It was inevitable, wasn't it? The yoga memoir. Despite apprehension, I thought Claire Dederer's POSER was great. I reviewed it in the Boston Globe a few days back. You can read the review at their website or below.
Don't forget to breathe.
Claire Dederer, POSER: My Life in Twenty-Three Yoga Poses Review by Buzzy Jackson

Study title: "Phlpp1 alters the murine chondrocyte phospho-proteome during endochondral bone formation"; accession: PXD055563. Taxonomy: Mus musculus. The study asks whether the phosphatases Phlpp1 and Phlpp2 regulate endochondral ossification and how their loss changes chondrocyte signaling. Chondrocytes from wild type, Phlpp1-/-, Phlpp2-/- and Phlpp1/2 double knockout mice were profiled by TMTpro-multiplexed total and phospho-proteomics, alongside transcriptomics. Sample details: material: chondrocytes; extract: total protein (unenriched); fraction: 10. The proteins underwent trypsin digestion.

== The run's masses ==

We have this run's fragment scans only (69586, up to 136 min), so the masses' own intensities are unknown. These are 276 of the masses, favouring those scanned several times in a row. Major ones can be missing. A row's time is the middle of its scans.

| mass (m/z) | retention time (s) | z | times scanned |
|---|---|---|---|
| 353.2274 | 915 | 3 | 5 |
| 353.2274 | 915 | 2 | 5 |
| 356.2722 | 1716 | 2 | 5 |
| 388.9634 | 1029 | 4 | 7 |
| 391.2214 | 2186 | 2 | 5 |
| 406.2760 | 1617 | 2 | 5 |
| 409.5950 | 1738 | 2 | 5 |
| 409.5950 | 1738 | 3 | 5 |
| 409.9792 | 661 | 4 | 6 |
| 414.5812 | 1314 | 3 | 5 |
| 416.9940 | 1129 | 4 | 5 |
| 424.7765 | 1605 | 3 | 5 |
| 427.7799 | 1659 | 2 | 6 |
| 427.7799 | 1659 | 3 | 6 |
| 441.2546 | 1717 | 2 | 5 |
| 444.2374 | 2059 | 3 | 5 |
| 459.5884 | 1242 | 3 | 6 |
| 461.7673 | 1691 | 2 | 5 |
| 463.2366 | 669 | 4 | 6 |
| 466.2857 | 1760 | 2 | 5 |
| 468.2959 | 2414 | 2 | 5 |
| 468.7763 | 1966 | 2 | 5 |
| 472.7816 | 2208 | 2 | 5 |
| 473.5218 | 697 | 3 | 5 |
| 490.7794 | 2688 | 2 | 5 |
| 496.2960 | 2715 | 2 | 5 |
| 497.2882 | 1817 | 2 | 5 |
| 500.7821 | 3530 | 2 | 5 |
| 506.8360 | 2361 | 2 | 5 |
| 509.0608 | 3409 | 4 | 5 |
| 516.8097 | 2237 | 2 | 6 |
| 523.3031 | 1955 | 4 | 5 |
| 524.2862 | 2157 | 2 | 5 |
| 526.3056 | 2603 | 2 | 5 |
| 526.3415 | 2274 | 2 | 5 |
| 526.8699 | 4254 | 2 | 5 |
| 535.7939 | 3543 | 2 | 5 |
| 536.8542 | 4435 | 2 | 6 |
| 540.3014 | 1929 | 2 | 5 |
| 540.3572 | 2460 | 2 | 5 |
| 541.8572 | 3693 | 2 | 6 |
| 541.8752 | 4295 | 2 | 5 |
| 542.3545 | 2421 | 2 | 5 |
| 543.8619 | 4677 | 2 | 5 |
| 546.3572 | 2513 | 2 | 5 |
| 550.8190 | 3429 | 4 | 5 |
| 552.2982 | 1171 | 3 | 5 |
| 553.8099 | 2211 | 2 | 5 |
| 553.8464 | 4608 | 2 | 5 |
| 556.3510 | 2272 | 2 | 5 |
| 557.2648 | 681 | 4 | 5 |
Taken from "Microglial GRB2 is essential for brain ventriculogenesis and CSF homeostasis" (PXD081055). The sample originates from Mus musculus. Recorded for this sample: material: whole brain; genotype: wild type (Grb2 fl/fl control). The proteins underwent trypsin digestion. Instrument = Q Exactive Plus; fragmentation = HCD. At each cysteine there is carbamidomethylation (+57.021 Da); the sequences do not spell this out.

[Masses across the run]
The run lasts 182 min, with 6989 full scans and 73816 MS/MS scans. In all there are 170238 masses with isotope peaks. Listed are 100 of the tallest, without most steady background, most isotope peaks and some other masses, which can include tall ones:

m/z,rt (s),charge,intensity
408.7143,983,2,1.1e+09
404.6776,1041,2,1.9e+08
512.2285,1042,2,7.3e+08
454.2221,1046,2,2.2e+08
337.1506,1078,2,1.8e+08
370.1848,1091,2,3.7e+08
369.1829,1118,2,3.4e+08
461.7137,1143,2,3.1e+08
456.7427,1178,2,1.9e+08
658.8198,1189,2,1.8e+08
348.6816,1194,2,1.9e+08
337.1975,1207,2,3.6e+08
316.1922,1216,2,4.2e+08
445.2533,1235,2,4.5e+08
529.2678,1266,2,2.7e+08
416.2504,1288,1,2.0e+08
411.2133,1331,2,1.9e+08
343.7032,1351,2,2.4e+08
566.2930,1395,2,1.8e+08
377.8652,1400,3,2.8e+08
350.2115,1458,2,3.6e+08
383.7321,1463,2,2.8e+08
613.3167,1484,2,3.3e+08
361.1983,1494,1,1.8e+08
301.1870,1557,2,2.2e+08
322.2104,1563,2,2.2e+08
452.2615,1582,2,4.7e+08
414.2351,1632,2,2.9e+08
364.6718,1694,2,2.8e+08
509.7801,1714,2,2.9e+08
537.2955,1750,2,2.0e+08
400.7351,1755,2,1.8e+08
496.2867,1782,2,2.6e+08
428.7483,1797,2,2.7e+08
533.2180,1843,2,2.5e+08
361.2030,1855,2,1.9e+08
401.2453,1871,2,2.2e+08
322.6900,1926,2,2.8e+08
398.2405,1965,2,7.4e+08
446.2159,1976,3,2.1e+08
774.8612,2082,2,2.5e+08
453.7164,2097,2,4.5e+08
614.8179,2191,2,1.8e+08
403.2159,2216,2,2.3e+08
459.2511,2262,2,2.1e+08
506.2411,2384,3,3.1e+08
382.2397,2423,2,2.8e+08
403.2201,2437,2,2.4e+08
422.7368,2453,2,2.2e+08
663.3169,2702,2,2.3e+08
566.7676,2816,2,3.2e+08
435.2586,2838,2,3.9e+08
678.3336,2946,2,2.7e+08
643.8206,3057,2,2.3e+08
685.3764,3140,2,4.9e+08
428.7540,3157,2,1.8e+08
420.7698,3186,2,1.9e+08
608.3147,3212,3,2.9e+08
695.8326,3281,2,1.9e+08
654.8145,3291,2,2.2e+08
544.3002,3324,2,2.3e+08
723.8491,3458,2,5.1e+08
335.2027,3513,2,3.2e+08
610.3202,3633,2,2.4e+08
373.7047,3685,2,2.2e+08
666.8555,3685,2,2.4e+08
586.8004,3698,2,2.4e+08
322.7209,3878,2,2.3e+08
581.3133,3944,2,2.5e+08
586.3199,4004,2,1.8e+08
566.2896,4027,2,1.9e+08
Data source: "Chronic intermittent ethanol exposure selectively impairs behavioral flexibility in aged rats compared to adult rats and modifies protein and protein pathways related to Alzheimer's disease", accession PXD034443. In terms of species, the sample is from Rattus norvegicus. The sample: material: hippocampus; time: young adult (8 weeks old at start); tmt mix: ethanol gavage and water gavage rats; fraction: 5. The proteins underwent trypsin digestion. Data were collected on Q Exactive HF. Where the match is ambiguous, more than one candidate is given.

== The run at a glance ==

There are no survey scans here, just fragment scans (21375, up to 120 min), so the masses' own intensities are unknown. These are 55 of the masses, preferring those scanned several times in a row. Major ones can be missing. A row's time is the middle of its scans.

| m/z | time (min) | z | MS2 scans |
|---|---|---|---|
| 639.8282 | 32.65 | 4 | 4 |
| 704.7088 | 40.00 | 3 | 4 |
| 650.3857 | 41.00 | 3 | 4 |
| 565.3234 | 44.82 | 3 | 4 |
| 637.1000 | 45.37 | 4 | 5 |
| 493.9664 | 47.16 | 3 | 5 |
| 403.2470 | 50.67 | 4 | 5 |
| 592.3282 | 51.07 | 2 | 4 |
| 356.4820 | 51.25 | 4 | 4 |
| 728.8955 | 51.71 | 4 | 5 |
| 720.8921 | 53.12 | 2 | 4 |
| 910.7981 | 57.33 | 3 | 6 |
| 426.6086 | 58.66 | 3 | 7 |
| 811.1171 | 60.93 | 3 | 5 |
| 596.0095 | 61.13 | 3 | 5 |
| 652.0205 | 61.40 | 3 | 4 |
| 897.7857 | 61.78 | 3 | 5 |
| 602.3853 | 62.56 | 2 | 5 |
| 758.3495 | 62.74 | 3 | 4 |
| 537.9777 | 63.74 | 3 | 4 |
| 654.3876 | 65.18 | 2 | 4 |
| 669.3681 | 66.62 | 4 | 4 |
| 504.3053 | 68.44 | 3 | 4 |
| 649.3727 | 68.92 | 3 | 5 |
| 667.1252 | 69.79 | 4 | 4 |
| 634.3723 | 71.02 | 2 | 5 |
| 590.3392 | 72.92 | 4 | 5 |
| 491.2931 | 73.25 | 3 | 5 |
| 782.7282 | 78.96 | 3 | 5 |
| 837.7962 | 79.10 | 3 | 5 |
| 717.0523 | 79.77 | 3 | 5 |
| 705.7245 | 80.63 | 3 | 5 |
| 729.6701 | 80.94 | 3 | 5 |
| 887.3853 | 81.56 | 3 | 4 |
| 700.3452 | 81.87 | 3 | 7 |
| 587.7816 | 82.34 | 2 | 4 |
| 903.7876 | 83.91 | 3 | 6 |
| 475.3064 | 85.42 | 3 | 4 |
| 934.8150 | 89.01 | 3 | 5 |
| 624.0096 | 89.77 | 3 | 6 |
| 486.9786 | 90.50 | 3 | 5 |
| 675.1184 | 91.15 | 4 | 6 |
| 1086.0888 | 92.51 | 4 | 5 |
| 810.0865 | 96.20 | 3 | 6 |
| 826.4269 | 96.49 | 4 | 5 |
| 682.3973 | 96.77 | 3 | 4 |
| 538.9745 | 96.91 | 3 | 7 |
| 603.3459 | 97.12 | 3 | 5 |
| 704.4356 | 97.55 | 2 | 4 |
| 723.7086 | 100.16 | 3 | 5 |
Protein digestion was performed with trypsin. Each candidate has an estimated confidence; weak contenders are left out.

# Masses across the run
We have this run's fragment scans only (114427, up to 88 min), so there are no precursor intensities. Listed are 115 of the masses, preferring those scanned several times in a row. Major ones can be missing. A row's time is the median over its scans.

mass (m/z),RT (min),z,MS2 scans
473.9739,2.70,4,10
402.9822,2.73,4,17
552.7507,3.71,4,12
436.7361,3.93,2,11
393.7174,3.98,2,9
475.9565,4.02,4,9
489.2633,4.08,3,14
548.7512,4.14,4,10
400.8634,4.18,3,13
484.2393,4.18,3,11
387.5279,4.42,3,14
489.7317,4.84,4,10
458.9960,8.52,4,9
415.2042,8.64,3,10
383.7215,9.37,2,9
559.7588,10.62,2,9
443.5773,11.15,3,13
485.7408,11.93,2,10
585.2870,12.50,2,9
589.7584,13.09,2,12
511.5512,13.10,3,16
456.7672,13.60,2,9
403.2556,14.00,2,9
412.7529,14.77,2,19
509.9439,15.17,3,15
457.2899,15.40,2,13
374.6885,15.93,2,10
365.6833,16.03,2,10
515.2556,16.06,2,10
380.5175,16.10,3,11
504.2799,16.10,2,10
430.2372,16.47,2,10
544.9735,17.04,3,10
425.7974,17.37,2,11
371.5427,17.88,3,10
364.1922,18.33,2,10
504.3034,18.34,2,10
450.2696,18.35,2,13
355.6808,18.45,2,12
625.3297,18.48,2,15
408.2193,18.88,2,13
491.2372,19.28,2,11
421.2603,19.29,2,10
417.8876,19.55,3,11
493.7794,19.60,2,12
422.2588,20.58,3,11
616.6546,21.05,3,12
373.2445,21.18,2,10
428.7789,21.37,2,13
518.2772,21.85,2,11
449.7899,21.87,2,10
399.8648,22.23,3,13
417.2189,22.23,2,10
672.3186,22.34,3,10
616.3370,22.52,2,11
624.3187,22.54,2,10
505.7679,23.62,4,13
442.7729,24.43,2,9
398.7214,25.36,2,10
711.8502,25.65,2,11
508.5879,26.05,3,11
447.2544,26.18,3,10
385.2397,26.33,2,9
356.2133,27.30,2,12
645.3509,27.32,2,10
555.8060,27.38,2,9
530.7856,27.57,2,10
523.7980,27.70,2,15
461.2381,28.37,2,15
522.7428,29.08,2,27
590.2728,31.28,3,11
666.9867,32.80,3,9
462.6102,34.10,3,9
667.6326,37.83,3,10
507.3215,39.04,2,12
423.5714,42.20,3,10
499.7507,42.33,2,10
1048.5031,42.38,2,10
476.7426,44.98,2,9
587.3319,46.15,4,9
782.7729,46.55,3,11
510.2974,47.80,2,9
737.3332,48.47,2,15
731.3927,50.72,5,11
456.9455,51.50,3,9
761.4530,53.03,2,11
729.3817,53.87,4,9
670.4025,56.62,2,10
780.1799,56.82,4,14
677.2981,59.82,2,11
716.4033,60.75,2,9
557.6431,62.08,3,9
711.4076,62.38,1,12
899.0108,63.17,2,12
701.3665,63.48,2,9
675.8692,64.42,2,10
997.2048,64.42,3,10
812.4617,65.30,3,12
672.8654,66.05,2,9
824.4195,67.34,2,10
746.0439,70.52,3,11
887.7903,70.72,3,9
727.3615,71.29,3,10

This book is going to be big. Claire Dederer manages to pack everything into this mom-oir: childbirth, money, schools, social class, career anxiety, parenting, sex, friendship, marriage, and yes, yoga. And don’t forget Dansko clogs – “always, always, [the] clogs… ”  Thousands of American mothers share Dederer’s clog-shod experience as they glance up from their darling, maddening new babies to find themselves in a new sphere: hip, progressive, trying-really-hard-to-do-it-right mom-world. POSER is written for them. “We were a generation of hollow-eyed women, chasing virtue. We, the mothers of North Seattle, were consumed with trying to do everything right… cook organic food, buy expensive wooden toys… Also, don’t forget to recycle.”  Dederer and her husband are freelance writers trying to make their creative careers mesh with the demands of raising two young children. Despite their creativity they find themselves sinking into traditional roles, “he was Earner, I was Mother, like characters in some phenomenally boring Ionesco play.”  As a writer, however, Dederer is never boring. POSER achieves a yoga-like balance between pain and humor. While she may skewer the pretentions of her fellow moms and yoginis, she never lets herself off the hook, either. Her honest descriptions of her own fears and shortcomings as a parent, wife, and daughter are at the center of this book. Dederer first attempts yoga to relieve an aching back (thrown out while breastfeeding, natch) but is soon seduced, despite her skepticism and aversion to Tibetan prayer flags, by the calming effect it has on her mind. “I didn’t think of it as an escape; I just felt the relief of moving and not thinking. There was also this relief: It was a room I didn’t have to clean.”  Dederer occasionally lapses into Erma-Bombeck-visits-the-ashram mode but in fact her experience with yoga teaches her something profound: how to recognize and face her own pain. “Discomfort, anxiety, dread – they had been lurking there all along, and I had been avoiding them, rushing away from them.”  Her acknowledgment of this pain forces her to realize something surprising: “In response to my 1970s mom” – who ditched Dederer’s father for a younger, hipper man and joined the counterculture post-divorce – “I had become a 1950s housewife.”  Dederer’s examination of this paradox is one of the most rewarding sections of the book. Her attitude toward her mother is both compassionate - “To be a young mother at the end of the 1960s and the beginning of the ‘70s was to have missed it… They, like everyone else, wanted freedom and meaning.”  – and angry – “What happens… when a generation of children grows up with parents who want to be free, and who think that freedom is movement?”  For Dederer and her brother, what happened was a desire “to be good, all the time. We would stay married, no matter what, and drink organic milk.”  But her quest for total control over her family life, for “an uninterrupted story” in which “no one leaves… [and] everyone sticks together and follows the rules”  is nearly as destructive as her mother’s desire to have it all, 1970s-style. Yoga helps her recognize, if not solve, this central issue. From the bendier-than-thou instructors to the more-locavore-than-thou preschool parents, Claire Dederer captures everyone in her Dankso world with humanity and gentle wit. So many readers will relate to her story; not just the long minutes spent in downward dog or the hours lost wandering the aisles of Whole Foods, but the years of pondering the mysteries of family relationships, past and present. And the fleeting moments spent staying, as the yogis say, focused on the breath.